A legislator is re-loading his bill that would allow concealed carry of guns in public buildings, including those at Kansas University.
“If you are not going to provide security, then don’t deny someone that the state has allowed to provide for their own security,” said Rep. Forrest Knox, R-Altoona.
Under Knox’s bill, persons who are licensed to carry a concealed gun would be allowed to bring a weapon into a state or city facility unless the building had adequate security measures, such as electric scanners, to ensure that no weapons could be brought in.
Knox had said he believed the gunman who killed 32 at Virginia Tech University in 2007 would have been stopped more quickly if someone else had been carrying a concealed weapon.
During the 2010 legislative session, Knox’s bill was approved by the Kansas House, 65-57, but it got bogged down in a Senate committee.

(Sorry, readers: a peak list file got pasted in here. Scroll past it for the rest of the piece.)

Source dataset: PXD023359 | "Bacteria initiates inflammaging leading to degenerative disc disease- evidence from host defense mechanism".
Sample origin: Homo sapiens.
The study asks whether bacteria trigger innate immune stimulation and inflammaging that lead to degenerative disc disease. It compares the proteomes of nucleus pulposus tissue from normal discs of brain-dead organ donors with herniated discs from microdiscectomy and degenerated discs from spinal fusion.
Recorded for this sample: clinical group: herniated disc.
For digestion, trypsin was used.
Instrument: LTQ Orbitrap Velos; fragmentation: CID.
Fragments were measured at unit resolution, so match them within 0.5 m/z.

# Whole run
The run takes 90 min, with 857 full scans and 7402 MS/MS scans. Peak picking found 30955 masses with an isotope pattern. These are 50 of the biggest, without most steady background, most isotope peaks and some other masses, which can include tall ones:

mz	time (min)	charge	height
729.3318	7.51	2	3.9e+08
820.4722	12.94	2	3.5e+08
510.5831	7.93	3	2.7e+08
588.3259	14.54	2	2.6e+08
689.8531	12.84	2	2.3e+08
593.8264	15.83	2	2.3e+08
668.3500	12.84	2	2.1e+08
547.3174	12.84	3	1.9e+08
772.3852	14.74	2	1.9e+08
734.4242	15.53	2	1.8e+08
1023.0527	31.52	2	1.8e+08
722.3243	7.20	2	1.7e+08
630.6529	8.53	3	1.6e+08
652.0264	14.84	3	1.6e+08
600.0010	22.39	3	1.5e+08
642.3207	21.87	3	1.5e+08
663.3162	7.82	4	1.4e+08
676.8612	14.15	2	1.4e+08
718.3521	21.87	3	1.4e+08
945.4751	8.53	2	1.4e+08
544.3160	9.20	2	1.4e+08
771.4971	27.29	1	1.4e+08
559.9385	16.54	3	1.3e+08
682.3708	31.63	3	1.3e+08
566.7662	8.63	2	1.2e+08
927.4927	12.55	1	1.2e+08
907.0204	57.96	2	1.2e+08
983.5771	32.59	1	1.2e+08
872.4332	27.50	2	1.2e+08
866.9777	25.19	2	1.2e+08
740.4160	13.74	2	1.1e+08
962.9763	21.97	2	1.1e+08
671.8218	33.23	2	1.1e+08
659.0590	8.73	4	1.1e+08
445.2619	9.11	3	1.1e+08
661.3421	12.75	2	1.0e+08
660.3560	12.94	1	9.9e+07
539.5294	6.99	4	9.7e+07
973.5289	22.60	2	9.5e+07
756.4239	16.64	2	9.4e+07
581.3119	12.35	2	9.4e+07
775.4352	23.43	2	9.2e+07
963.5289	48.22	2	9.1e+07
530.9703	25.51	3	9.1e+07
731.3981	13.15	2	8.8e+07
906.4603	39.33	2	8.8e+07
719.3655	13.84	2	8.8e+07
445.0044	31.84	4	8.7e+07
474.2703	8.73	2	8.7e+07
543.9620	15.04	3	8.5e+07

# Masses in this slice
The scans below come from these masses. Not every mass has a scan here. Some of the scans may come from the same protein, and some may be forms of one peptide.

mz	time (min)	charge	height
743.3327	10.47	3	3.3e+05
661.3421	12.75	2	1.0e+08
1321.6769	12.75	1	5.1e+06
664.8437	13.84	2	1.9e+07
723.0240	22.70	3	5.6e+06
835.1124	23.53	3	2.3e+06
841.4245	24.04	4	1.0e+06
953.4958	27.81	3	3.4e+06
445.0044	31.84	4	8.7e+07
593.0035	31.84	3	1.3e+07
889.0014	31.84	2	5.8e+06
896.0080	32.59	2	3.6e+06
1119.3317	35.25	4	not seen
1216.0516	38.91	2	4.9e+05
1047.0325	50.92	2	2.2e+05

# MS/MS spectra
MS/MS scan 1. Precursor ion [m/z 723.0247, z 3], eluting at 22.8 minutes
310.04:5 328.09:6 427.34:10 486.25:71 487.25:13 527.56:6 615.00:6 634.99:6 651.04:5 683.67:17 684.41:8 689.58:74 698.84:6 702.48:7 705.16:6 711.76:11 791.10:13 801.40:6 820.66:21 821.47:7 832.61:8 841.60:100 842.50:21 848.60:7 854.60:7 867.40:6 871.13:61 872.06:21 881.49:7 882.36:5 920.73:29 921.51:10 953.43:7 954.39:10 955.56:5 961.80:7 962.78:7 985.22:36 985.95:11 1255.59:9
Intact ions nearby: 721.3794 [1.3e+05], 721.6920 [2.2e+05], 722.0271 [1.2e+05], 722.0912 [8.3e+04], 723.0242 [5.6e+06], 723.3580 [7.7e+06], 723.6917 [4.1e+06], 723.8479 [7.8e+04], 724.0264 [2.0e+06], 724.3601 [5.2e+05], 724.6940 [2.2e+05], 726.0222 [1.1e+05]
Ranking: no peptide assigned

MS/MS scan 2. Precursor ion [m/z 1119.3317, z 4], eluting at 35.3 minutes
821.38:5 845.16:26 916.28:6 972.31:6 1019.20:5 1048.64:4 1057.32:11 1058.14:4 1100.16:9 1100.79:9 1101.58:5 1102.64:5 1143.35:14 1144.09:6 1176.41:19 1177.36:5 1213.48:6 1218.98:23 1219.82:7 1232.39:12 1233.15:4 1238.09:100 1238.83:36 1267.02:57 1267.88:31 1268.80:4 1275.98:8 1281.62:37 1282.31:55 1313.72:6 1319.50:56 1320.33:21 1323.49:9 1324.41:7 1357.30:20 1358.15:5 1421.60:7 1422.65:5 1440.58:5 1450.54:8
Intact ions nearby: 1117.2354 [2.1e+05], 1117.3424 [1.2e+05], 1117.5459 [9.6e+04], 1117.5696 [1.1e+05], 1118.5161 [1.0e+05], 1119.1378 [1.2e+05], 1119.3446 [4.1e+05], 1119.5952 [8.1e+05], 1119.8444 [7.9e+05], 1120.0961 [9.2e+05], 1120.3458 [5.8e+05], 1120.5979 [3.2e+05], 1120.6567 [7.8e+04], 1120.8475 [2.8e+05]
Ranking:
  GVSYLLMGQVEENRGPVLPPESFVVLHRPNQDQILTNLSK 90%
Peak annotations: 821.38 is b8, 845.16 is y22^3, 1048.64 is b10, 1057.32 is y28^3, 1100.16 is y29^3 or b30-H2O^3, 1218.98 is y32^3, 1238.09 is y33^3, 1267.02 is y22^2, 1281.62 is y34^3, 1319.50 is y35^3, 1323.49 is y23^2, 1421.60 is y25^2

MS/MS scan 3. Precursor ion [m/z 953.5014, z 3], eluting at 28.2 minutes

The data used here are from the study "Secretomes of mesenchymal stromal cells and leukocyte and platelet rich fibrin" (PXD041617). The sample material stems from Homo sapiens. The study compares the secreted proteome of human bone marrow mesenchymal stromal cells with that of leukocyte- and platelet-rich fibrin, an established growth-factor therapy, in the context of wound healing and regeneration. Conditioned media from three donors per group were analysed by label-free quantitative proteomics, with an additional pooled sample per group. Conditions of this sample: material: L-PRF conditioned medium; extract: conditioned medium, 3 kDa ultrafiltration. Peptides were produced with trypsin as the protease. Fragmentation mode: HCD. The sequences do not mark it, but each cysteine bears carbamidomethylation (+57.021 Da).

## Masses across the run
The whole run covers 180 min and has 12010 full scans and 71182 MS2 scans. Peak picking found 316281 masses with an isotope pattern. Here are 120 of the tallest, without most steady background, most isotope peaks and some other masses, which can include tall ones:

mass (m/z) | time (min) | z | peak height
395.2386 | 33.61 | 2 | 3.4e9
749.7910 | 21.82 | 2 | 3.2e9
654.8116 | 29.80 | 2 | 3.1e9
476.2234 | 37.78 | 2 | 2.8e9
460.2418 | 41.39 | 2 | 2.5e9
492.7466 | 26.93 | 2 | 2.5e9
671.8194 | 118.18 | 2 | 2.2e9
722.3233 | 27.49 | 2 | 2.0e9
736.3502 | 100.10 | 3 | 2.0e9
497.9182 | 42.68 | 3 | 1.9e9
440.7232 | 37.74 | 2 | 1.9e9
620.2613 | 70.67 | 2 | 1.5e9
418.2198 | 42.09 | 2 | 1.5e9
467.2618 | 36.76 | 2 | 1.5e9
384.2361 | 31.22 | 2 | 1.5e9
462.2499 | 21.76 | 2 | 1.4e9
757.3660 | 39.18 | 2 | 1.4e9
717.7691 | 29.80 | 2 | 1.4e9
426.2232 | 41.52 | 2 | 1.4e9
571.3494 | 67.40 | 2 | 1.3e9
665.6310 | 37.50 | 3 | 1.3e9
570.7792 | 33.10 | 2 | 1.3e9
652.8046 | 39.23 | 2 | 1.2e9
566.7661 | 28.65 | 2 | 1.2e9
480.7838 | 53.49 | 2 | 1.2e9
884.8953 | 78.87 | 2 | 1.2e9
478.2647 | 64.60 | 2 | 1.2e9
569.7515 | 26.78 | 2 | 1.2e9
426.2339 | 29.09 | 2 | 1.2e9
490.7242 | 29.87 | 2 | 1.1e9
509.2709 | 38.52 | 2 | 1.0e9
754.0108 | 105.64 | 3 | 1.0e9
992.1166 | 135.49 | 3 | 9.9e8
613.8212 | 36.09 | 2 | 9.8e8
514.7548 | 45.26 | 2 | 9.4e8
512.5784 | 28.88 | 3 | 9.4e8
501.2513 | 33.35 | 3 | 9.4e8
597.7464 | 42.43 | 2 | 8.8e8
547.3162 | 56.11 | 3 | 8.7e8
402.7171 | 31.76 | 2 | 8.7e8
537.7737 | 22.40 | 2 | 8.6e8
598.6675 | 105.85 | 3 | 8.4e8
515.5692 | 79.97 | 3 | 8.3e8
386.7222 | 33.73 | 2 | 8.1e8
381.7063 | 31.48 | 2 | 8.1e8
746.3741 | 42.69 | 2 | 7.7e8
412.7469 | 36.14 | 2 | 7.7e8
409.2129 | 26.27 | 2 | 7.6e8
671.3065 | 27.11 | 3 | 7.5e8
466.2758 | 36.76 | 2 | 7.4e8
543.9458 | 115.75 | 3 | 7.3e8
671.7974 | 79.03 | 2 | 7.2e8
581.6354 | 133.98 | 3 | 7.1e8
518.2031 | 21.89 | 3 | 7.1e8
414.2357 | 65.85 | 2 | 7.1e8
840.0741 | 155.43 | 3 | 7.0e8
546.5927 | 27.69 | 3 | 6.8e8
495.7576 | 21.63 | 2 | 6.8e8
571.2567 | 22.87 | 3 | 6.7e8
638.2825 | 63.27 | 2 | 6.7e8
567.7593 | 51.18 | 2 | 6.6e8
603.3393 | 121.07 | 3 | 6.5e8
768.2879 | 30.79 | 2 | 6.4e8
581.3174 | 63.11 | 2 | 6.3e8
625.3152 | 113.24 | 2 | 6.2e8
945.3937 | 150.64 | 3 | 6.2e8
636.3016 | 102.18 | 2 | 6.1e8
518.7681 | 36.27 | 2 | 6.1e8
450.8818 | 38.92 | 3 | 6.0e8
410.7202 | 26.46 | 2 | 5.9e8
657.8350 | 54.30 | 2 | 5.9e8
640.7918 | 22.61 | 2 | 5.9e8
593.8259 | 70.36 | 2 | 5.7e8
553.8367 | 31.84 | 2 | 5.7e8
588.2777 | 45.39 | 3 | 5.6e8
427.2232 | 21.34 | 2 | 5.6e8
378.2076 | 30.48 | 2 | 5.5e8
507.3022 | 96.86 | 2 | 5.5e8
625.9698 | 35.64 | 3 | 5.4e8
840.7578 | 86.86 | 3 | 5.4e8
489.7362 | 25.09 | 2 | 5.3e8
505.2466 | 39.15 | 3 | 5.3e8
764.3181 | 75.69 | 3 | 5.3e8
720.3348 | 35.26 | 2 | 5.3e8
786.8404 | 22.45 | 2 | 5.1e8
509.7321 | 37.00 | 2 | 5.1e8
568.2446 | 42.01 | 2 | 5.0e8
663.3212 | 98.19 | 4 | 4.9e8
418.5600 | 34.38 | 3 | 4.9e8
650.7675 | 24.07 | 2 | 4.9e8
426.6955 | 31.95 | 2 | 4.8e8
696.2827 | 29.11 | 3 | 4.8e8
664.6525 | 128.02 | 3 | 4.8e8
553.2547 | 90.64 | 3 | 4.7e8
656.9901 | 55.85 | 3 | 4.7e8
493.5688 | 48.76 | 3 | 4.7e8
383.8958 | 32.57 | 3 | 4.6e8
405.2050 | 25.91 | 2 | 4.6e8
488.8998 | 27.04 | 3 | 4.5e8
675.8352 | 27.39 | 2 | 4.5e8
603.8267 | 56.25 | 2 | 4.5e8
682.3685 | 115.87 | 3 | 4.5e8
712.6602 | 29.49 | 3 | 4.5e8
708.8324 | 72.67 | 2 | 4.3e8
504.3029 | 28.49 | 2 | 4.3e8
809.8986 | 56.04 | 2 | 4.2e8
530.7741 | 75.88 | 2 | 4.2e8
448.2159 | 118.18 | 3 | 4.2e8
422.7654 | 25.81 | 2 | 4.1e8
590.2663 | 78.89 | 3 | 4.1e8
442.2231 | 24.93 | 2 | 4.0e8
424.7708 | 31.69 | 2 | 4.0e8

When the Legislature convenes in January for the 2011 session, Knox said he will be pushing his bill again.
“Rationality is on my side. I introduced it last year to get people thinking about security,” he said.
Rep. Paul Davis, D-Lawrence, whose district includes KU, disagrees with the bill.
“I think we have to give the universities the ability to regulate their own campuses,” Davis said. “This is really micro-management by the Legislature.”
Gary Sherrer, chairman of the Kansas Board of Regents, said the regents will oppose the proposal.
“Young people. Dormitories. Guns. Bad combination,” Sherrer said.
“We have looked at this issue and we believe there is a far greater danger by having a major proliferation of weapons on campus than there is by not having them,” he said.
He said regents universities have developed security plans with the assistance of a national consultant, and that consultant never mentioned concealed carry as a way to make campuses safer.